I could have filed this one under “Tales of Modern Life”, it is certainly further confirmation that modern life is rubbish.

A council uses powers drawn up to tackle serious crime and terrorism to spy on a family seeking a school place for their 3 year-old daughter.

For almost three weeks Poole Borough Council kept the family under surveillance using the Regulation of Investigatory Powers Act (RIPA), watching them on six occasions and keeping logs with entries such as “female and three children enter target vehicle and drive off” and “curtains open and all lights on in premises”.

Little wonder the family are furious and the local authority has been criticised by Liberty.

There are undoubtedly serious questions regarding civil liberties that this story raises. If local authorities feel able to use the RIPA powers to spy on families seeking a school place what other investigations could we face?

Putting the wrong items in recycling bins would be my favourite at the moment.

But it also further highlights the severe pressures faced by parents and children these days. With schools still wilfully breaking admissions rules, parents are having to come up with ever-more devious and determined efforts to secure the place they want for the apple of their eye.

It is more than a lottery, the struggle for school places is shaping up into an increasingly dirty fight.

It doesn’t matter who the winners of this fight are, the main losers are the children caught up in the middle.

Pity the poor parents who feel compelled to try any trick necessary to secure their child’s future.

But pity the child even more.

The pressure to justify their parents’ actions is being felt at an increasingly early – in the Poole case, just 3 years-old – which means the potential for lasting damage is increased that little bit more.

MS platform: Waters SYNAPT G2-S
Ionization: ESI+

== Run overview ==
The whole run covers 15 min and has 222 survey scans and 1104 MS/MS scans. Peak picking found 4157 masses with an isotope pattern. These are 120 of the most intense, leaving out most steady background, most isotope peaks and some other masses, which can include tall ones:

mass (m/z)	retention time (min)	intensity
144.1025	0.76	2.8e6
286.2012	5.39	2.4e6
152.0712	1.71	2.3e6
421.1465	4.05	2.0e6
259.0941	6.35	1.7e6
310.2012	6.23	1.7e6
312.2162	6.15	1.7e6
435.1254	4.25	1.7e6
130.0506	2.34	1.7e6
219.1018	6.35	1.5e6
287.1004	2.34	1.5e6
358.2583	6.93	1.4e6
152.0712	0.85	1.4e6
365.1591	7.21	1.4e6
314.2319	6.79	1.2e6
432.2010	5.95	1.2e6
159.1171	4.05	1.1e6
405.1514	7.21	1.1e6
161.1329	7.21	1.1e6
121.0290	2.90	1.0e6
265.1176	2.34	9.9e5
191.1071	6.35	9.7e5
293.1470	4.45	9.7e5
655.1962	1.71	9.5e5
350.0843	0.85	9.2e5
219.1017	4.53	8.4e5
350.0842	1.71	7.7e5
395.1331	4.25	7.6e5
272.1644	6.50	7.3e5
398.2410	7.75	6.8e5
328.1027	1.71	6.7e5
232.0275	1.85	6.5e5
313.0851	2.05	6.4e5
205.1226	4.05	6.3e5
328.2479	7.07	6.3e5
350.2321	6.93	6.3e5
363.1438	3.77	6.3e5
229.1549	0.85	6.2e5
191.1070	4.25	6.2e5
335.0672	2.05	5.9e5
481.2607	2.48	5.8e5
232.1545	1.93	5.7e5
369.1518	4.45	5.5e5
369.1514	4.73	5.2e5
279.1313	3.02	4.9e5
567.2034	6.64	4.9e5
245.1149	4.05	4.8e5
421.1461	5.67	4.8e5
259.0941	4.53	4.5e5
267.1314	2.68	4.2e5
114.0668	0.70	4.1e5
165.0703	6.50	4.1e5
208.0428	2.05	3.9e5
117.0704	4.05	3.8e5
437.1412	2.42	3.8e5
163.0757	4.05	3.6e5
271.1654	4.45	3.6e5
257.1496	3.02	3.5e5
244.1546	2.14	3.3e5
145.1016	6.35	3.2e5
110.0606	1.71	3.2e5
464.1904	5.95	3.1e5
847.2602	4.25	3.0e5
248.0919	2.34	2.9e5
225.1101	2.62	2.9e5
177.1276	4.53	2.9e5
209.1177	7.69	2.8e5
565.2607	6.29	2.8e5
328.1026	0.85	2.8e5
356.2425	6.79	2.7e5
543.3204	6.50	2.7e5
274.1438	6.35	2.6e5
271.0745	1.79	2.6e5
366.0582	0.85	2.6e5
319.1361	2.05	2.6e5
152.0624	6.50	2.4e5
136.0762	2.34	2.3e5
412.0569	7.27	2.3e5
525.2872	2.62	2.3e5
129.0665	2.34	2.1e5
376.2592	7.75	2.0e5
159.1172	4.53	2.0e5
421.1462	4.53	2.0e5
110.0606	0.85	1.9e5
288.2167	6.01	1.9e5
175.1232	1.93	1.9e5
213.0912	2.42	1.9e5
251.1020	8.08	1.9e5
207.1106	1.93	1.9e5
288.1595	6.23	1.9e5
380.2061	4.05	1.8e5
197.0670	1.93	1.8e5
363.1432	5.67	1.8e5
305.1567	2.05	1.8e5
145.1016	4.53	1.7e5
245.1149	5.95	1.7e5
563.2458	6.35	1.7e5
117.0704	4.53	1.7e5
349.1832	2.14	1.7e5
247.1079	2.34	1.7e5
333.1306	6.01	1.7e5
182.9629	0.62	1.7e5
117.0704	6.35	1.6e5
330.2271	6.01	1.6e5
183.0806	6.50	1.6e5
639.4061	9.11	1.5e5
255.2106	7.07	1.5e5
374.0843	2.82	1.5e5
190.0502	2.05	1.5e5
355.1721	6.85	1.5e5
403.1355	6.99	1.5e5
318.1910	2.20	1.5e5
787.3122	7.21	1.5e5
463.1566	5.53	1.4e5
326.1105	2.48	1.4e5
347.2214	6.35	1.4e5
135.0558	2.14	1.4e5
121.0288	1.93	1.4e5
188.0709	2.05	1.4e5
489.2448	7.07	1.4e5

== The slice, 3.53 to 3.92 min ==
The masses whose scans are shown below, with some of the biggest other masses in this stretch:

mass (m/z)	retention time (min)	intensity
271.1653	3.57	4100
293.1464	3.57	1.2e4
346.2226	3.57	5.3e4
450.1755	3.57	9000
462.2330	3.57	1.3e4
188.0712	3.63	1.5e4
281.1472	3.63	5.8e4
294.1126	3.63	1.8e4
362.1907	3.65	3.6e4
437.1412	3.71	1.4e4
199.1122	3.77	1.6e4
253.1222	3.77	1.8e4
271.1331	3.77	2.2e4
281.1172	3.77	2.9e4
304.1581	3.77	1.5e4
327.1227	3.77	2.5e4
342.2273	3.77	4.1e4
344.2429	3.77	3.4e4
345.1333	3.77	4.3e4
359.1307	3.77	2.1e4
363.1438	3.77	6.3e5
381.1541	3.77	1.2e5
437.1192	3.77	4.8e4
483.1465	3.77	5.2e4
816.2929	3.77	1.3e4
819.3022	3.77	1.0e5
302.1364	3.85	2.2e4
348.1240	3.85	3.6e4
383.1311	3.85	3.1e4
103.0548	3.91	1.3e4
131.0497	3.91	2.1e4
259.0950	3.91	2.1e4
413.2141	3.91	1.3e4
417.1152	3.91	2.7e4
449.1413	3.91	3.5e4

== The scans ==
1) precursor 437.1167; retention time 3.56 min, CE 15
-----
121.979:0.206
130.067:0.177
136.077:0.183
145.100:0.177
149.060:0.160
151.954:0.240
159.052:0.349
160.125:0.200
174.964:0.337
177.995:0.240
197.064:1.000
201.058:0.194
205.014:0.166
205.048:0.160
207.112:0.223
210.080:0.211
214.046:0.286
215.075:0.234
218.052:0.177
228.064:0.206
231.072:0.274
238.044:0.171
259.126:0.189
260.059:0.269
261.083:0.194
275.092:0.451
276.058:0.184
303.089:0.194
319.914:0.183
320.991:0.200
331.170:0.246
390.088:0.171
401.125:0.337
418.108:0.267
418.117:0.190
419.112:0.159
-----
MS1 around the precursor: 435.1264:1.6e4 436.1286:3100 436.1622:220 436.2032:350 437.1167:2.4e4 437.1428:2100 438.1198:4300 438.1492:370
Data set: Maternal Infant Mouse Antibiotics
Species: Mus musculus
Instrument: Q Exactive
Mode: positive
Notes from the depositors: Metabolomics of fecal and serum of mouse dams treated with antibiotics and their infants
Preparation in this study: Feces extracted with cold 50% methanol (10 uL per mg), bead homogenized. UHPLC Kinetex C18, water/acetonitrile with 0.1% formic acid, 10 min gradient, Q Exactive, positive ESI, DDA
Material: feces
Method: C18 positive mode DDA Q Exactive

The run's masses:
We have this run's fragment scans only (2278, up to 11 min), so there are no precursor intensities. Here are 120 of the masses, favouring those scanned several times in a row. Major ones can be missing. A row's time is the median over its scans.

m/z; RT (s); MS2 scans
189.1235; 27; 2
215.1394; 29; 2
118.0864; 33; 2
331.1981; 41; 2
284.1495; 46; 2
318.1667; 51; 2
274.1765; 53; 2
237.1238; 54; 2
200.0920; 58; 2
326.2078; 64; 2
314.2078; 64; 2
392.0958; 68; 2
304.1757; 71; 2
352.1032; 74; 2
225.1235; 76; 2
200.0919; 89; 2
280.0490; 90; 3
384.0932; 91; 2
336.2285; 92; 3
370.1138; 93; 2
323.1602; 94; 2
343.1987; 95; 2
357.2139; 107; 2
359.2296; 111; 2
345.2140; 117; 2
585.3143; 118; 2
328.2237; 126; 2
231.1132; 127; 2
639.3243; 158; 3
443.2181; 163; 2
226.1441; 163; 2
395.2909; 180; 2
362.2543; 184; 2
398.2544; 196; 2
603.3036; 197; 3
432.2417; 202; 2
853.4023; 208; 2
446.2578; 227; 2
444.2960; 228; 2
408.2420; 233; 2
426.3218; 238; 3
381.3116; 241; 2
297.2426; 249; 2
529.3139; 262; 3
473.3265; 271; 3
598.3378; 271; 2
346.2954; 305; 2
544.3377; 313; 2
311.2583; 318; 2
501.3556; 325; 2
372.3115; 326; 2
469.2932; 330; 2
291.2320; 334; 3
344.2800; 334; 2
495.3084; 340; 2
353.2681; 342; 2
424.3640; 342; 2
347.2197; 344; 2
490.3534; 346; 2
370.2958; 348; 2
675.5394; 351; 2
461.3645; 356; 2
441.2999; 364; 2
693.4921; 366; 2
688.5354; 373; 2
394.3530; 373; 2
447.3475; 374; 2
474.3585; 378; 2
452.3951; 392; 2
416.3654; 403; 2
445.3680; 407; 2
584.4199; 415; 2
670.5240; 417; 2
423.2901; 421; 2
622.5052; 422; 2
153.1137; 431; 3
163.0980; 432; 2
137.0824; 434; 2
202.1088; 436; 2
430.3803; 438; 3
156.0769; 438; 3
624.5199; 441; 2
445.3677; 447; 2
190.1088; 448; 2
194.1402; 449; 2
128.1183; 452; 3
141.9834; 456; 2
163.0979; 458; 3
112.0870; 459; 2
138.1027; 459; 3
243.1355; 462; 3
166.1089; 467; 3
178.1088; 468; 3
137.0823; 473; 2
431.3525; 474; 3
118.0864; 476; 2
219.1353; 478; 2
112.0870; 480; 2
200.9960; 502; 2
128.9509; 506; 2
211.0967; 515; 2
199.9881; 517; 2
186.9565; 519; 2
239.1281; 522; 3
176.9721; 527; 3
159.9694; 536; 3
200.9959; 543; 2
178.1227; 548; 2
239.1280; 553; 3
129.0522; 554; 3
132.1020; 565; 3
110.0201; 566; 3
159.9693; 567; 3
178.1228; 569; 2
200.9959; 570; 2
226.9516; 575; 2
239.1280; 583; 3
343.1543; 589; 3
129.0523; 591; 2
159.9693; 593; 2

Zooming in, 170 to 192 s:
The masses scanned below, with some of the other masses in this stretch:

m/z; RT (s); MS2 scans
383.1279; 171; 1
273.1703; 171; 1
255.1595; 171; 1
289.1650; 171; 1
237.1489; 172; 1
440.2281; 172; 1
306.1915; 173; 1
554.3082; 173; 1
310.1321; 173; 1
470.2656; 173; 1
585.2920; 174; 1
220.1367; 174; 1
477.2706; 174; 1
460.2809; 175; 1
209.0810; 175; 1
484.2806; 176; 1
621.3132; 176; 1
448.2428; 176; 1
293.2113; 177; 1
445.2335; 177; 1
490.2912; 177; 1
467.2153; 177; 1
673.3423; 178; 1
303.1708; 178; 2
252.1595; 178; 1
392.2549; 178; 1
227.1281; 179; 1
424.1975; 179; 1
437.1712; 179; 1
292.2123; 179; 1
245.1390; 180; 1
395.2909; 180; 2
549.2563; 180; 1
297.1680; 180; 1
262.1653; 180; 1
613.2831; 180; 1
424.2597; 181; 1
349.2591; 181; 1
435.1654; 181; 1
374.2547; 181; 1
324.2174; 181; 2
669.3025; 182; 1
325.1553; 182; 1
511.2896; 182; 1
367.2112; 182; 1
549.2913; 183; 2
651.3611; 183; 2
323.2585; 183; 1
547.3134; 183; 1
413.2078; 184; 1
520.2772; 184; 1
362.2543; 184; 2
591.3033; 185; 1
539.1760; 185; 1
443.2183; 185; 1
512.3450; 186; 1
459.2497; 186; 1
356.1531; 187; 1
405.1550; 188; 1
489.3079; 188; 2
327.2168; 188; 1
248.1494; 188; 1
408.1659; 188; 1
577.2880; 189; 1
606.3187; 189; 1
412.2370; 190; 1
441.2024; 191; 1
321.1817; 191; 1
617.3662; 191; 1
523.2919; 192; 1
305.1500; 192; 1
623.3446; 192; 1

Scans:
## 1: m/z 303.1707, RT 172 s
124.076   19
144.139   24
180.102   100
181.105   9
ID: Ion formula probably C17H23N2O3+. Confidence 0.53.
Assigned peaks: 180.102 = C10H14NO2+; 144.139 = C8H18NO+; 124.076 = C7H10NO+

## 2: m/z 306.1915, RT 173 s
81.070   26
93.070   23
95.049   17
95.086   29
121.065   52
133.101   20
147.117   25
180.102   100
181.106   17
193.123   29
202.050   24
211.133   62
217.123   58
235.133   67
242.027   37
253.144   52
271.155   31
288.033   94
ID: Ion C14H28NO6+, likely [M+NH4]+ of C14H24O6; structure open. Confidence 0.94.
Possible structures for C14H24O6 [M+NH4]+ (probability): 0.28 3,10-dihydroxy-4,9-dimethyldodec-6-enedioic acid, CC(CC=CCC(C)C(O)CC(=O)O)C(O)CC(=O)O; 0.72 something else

Modern life is rubbish. But we’ve only got ourselves to blame.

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One response »

  1. Ursula says:

    Yes, Paul, I briefly glanced at that item in the local paper (as you know Bournemouth and Poole are joined at the hip).

    On the whole the issue leaves me cold. Of course, I am not exactly overjoyed at anyone spying on anyone; though curtain twitching and neighbour hood watch can prove useful and contribute to real life soap opera drama.

    If anyone wants to know at what time I draw the curtains, light the fire, flush the loo – they only have to ask. How much more boring can life become for those poor spies?

    As to schooling and the measures parents in this country will take to get their kids into the “right” school (don’t get me started on this subject, I am trying to stay in first gear): Only 9 months ago a good friend of mine, a solicitor, asked me whether I would be willing to be godmother to her 10 year old daughter in a belated baptism, so she could go to to the secondary school (catholic obviously) of her choice. I ventured that I am not catholic but these days the Church appears not to be fussy. For two years beforehand my goddaughter’s parents visited the local church early every Sunday morning to make sure the vicar would sign the papers required by the school, to be even considered for a place. (Oh, yes, and she is very happy there now since September).

    The system stinks. I did the hypocrytical deed, mostly because I don’t believe in an afterlife so I am sure God will let me off lightly when the time comes, and send me straight to hell instead.

    As to tagging or microchipping recycling bins: Is this what I pay council tax for whilst I myself not only diligently separate the recyclable wheat from the landfill chaff but also entertain a compost heap and its attendend worms at the bottom of the garden?

    U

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